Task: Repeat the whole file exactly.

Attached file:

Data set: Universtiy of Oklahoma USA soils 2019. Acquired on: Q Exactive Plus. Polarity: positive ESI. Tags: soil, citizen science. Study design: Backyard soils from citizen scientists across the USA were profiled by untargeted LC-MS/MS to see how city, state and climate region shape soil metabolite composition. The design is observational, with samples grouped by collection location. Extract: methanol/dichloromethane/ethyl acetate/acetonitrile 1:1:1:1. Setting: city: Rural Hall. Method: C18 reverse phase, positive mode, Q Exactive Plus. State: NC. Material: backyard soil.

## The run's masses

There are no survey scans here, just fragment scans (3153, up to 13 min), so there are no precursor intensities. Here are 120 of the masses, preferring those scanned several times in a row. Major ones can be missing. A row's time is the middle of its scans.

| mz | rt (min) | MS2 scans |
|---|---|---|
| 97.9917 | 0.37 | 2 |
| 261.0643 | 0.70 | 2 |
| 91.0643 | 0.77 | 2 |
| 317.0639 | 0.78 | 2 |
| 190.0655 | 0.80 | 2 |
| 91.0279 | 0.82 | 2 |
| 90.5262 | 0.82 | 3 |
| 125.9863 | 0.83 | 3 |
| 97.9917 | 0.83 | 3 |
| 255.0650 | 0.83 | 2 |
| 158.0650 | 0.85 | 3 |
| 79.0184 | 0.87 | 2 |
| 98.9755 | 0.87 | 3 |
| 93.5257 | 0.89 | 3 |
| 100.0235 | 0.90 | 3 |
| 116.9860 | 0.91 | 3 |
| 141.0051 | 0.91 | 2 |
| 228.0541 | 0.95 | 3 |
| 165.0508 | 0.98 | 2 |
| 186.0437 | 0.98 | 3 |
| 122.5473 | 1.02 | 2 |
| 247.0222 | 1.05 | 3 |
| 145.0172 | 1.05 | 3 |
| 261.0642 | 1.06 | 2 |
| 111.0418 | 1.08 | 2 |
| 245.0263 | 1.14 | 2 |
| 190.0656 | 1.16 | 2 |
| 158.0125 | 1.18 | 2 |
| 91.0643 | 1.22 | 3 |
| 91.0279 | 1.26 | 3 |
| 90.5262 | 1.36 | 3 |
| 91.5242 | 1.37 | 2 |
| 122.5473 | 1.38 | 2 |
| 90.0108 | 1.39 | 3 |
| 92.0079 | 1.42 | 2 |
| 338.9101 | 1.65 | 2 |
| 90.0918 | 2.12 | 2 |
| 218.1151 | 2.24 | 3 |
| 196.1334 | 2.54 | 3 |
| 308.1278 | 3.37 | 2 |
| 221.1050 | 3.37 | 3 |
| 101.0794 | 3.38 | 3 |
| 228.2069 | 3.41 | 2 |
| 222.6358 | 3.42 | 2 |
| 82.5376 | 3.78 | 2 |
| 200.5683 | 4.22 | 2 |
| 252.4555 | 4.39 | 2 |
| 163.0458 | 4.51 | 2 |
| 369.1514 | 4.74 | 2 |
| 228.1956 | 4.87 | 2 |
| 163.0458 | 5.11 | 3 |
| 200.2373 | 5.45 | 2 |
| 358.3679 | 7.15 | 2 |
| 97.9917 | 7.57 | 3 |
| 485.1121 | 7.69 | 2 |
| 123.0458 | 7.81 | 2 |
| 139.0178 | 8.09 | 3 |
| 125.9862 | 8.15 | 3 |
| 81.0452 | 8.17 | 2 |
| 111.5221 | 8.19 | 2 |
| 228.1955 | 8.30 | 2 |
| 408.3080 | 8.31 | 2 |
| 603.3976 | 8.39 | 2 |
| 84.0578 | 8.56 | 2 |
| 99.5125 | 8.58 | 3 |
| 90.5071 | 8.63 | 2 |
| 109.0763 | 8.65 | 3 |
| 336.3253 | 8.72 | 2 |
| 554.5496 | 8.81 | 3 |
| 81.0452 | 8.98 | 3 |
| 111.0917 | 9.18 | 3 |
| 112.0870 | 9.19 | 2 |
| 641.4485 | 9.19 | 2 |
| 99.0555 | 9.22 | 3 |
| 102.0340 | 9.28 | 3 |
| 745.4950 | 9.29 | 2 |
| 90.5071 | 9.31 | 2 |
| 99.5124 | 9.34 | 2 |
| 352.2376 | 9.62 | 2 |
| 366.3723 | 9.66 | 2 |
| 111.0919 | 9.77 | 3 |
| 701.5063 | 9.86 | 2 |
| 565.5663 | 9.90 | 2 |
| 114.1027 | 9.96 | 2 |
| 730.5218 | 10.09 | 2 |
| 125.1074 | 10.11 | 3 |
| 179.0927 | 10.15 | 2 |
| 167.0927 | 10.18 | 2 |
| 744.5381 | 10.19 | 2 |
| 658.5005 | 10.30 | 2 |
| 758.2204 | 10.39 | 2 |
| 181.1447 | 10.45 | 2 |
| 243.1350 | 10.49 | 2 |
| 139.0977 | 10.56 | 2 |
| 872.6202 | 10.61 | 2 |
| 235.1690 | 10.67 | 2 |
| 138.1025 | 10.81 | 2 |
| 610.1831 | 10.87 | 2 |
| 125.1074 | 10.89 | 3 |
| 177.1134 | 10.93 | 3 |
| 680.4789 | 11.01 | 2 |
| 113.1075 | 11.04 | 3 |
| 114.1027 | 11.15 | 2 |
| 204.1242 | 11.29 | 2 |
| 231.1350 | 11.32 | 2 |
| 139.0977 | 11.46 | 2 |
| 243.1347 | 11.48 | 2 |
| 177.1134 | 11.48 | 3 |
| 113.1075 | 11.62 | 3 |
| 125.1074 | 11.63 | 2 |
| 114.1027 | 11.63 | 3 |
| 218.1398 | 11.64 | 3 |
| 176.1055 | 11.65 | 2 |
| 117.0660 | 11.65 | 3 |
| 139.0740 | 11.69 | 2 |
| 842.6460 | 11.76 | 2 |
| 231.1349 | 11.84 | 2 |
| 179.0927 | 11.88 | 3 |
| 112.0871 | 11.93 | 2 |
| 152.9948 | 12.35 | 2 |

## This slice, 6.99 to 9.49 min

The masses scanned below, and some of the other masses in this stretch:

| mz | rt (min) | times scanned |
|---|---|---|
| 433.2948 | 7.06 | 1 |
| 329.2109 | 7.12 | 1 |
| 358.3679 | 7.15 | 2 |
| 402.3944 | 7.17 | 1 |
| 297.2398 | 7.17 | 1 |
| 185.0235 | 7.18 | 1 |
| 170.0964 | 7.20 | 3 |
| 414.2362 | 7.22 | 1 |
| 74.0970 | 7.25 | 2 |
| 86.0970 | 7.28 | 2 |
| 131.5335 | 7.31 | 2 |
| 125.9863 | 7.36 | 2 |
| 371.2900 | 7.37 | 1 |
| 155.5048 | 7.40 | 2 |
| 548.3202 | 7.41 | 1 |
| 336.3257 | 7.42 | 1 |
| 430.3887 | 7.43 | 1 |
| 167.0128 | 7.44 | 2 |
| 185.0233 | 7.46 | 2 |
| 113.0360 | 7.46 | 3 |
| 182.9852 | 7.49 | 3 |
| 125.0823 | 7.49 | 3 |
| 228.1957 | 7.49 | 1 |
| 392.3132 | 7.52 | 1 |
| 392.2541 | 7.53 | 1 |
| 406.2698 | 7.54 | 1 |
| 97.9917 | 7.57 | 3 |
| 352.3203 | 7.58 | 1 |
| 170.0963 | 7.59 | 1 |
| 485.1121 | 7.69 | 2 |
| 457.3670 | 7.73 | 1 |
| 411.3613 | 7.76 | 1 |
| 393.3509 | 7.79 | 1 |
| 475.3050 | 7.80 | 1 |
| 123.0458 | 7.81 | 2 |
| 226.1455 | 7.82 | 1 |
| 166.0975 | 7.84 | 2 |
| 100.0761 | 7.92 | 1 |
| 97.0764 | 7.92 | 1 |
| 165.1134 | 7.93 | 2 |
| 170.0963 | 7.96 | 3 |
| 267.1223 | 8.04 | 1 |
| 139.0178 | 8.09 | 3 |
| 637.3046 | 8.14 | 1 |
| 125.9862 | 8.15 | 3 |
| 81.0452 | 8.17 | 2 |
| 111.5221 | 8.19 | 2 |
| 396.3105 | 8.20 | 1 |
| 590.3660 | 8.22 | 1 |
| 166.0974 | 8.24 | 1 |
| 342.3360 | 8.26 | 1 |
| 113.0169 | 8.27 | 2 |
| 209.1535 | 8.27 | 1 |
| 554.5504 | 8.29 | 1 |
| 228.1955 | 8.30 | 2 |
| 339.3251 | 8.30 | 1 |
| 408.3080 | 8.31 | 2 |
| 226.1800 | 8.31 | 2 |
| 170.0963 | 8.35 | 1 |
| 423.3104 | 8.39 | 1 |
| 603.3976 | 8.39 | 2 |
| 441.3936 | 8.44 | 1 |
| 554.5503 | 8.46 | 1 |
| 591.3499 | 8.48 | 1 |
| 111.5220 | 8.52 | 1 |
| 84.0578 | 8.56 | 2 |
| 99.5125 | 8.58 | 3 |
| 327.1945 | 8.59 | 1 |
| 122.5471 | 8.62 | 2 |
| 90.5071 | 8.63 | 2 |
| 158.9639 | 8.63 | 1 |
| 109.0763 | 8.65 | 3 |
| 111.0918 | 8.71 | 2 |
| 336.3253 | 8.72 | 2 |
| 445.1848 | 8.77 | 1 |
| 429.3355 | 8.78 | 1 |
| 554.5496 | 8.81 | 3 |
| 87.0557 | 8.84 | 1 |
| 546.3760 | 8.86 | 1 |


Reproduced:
Data set: Universtiy of Oklahoma USA soils 2019. Acquired on: Q Exactive Plus. Polarity: positive ESI. Tags: soil, citizen science. Study design: Backyard soils from citizen scientists across the USA were profiled by untargeted LC-MS/MS to see how city, state and climate region shape soil metabolite composition. The design is observational, with samples grouped by collection location. Extract: methanol/dichloromethane/ethyl acetate/acetonitrile 1:1:1:1. Setting: city: Rural Hall. Method: C18 reverse phase, positive mode, Q Exactive Plus. State: NC. Material: backyard soil.

## The run's masses

There are no survey scans here, just fragment scans (3153, up to 13 min), so there are no precursor intensities. Here are 120 of the masses, preferring those scanned several times in a row. Major ones can be missing. A row's time is the middle of its scans.

| mz | rt (min) | MS2 scans |
|---|---|---|
| 97.9917 | 0.37 | 2 |
| 261.0643 | 0.70 | 2 |
| 91.0643 | 0.77 | 2 |
| 317.0639 | 0.78 | 2 |
| 190.0655 | 0.80 | 2 |
| 91.0279 | 0.82 | 2 |
| 90.5262 | 0.82 | 3 |
| 125.9863 | 0.83 | 3 |
| 97.9917 | 0.83 | 3 |
| 255.0650 | 0.83 | 2 |
| 158.0650 | 0.85 | 3 |
| 79.0184 | 0.87 | 2 |
| 98.9755 | 0.87 | 3 |
| 93.5257 | 0.89 | 3 |
| 100.0235 | 0.90 | 3 |
| 116.9860 | 0.91 | 3 |
| 141.0051 | 0.91 | 2 |
| 228.0541 | 0.95 | 3 |
| 165.0508 | 0.98 | 2 |
| 186.0437 | 0.98 | 3 |
| 122.5473 | 1.02 | 2 |
| 247.0222 | 1.05 | 3 |
| 145.0172 | 1.05 | 3 |
| 261.0642 | 1.06 | 2 |
| 111.0418 | 1.08 | 2 |
| 245.0263 | 1.14 | 2 |
| 190.0656 | 1.16 | 2 |
| 158.0125 | 1.18 | 2 |
| 91.0643 | 1.22 | 3 |
| 91.0279 | 1.26 | 3 |
| 90.5262 | 1.36 | 3 |
| 91.5242 | 1.37 | 2 |
| 122.5473 | 1.38 | 2 |
| 90.0108 | 1.39 | 3 |
| 92.0079 | 1.42 | 2 |
| 338.9101 | 1.65 | 2 |
| 90.0918 | 2.12 | 2 |
| 218.1151 | 2.24 | 3 |
| 196.1334 | 2.54 | 3 |
| 308.1278 | 3.37 | 2 |
| 221.1050 | 3.37 | 3 |
| 101.0794 | 3.38 | 3 |
| 228.2069 | 3.41 | 2 |
| 222.6358 | 3.42 | 2 |
| 82.5376 | 3.78 | 2 |
| 200.5683 | 4.22 | 2 |
| 252.4555 | 4.39 | 2 |
| 163.0458 | 4.51 | 2 |
| 369.1514 | 4.74 | 2 |
| 228.1956 | 4.87 | 2 |
| 163.0458 | 5.11 | 3 |
| 200.2373 | 5.45 | 2 |
| 358.3679 | 7.15 | 2 |
| 97.9917 | 7.57 | 3 |
| 485.1121 | 7.69 | 2 |
| 123.0458 | 7.81 | 2 |
| 139.0178 | 8.09 | 3 |
| 125.9862 | 8.15 | 3 |
| 81.0452 | 8.17 | 2 |
| 111.5221 | 8.19 | 2 |
| 228.1955 | 8.30 | 2 |
| 408.3080 | 8.31 | 2 |
| 603.3976 | 8.39 | 2 |
| 84.0578 | 8.56 | 2 |
| 99.5125 | 8.58 | 3 |
| 90.5071 | 8.63 | 2 |
| 109.0763 | 8.65 | 3 |
| 336.3253 | 8.72 | 2 |
| 554.5496 | 8.81 | 3 |
| 81.0452 | 8.98 | 3 |
| 111.0917 | 9.18 | 3 |
| 112.0870 | 9.19 | 2 |
| 641.4485 | 9.19 | 2 |
| 99.0555 | 9.22 | 3 |
| 102.0340 | 9.28 | 3 |
| 745.4950 | 9.29 | 2 |
| 90.5071 | 9.31 | 2 |
| 99.5124 | 9.34 | 2 |
| 352.2376 | 9.62 | 2 |
| 366.3723 | 9.66 | 2 |
| 111.0919 | 9.77 | 3 |
| 701.5063 | 9.86 | 2 |
| 565.5663 | 9.90 | 2 |
| 114.1027 | 9.96 | 2 |
| 730.5218 | 10.09 | 2 |
| 125.1074 | 10.11 | 3 |
| 179.0927 | 10.15 | 2 |
| 167.0927 | 10.18 | 2 |
| 744.5381 | 10.19 | 2 |
| 658.5005 | 10.30 | 2 |
| 758.2204 | 10.39 | 2 |
| 181.1447 | 10.45 | 2 |
| 243.1350 | 10.49 | 2 |
| 139.0977 | 10.56 | 2 |
| 872.6202 | 10.61 | 2 |
| 235.1690 | 10.67 | 2 |
| 138.1025 | 10.81 | 2 |
| 610.1831 | 10.87 | 2 |
| 125.1074 | 10.89 | 3 |
| 177.1134 | 10.93 | 3 |
| 680.4789 | 11.01 | 2 |
| 113.1075 | 11.04 | 3 |
| 114.1027 | 11.15 | 2 |
| 204.1242 | 11.29 | 2 |
| 231.1350 | 11.32 | 2 |
| 139.0977 | 11.46 | 2 |
| 243.1347 | 11.48 | 2 |
| 177.1134 | 11.48 | 3 |
| 113.1075 | 11.62 | 3 |
| 125.1074 | 11.63 | 2 |
| 114.1027 | 11.63 | 3 |
| 218.1398 | 11.64 | 3 |
| 176.1055 | 11.65 | 2 |
| 117.0660 | 11.65 | 3 |
| 139.0740 | 11.69 | 2 |
| 842.6460 | 11.76 | 2 |
| 231.1349 | 11.84 | 2 |
| 179.0927 | 11.88 | 3 |
| 112.0871 | 11.93 | 2 |
| 152.9948 | 12.35 | 2 |

## This slice, 6.99 to 9.49 min

The masses scanned below, and some of the other masses in this stretch:

| mz | rt (min) | times scanned |
|---|---|---|
| 433.2948 | 7.06 | 1 |
| 329.2109 | 7.12 | 1 |
| 358.3679 | 7.15 | 2 |
| 402.3944 | 7.17 | 1 |
| 297.2398 | 7.17 | 1 |
| 185.0235 | 7.18 | 1 |
| 170.0964 | 7.20 | 3 |
| 414.2362 | 7.22 | 1 |
| 74.0970 | 7.25 | 2 |
| 86.0970 | 7.28 | 2 |
| 131.5335 | 7.31 | 2 |
| 125.9863 | 7.36 | 2 |
| 371.2900 | 7.37 | 1 |
| 155.5048 | 7.40 | 2 |
| 548.3202 | 7.41 | 1 |
| 336.3257 | 7.42 | 1 |
| 430.3887 | 7.43 | 1 |
| 167.0128 | 7.44 | 2 |
| 185.0233 | 7.46 | 2 |
| 113.0360 | 7.46 | 3 |
| 182.9852 | 7.49 | 3 |
| 125.0823 | 7.49 | 3 |
| 228.1957 | 7.49 | 1 |
| 392.3132 | 7.52 | 1 |
| 392.2541 | 7.53 | 1 |
| 406.2698 | 7.54 | 1 |
| 97.9917 | 7.57 | 3 |
| 352.3203 | 7.58 | 1 |
| 170.0963 | 7.59 | 1 |
| 485.1121 | 7.69 | 2 |
| 457.3670 | 7.73 | 1 |
| 411.3613 | 7.76 | 1 |
| 393.3509 | 7.79 | 1 |
| 475.3050 | 7.80 | 1 |
| 123.0458 | 7.81 | 2 |
| 226.1455 | 7.82 | 1 |
| 166.0975 | 7.84 | 2 |
| 100.0761 | 7.92 | 1 |
| 97.0764 | 7.92 | 1 |
| 165.1134 | 7.93 | 2 |
| 170.0963 | 7.96 | 3 |
| 267.1223 | 8.04 | 1 |
| 139.0178 | 8.09 | 3 |
| 637.3046 | 8.14 | 1 |
| 125.9862 | 8.15 | 3 |
| 81.0452 | 8.17 | 2 |
| 111.5221 | 8.19 | 2 |
| 396.3105 | 8.20 | 1 |
| 590.3660 | 8.22 | 1 |
| 166.0974 | 8.24 | 1 |
| 342.3360 | 8.26 | 1 |
| 113.0169 | 8.27 | 2 |
| 209.1535 | 8.27 | 1 |
| 554.5504 | 8.29 | 1 |
| 228.1955 | 8.30 | 2 |
| 339.3251 | 8.30 | 1 |
| 408.3080 | 8.31 | 2 |
| 226.1800 | 8.31 | 2 |
| 170.0963 | 8.35 | 1 |
| 423.3104 | 8.39 | 1 |
| 603.3976 | 8.39 | 2 |
| 441.3936 | 8.44 | 1 |
| 554.5503 | 8.46 | 1 |
| 591.3499 | 8.48 | 1 |
| 111.5220 | 8.52 | 1 |
| 84.0578 | 8.56 | 2 |
| 99.5125 | 8.58 | 3 |
| 327.1945 | 8.59 | 1 |
| 122.5471 | 8.62 | 2 |
| 90.5071 | 8.63 | 2 |
| 158.9639 | 8.63 | 1 |
| 109.0763 | 8.65 | 3 |
| 111.0918 | 8.71 | 2 |
| 336.3253 | 8.72 | 2 |
| 445.1848 | 8.77 | 1 |
| 429.3355 | 8.78 | 1 |
| 554.5496 | 8.81 | 3 |
| 87.0557 | 8.84 | 1 |
| 546.3760 | 8.86 | 1 |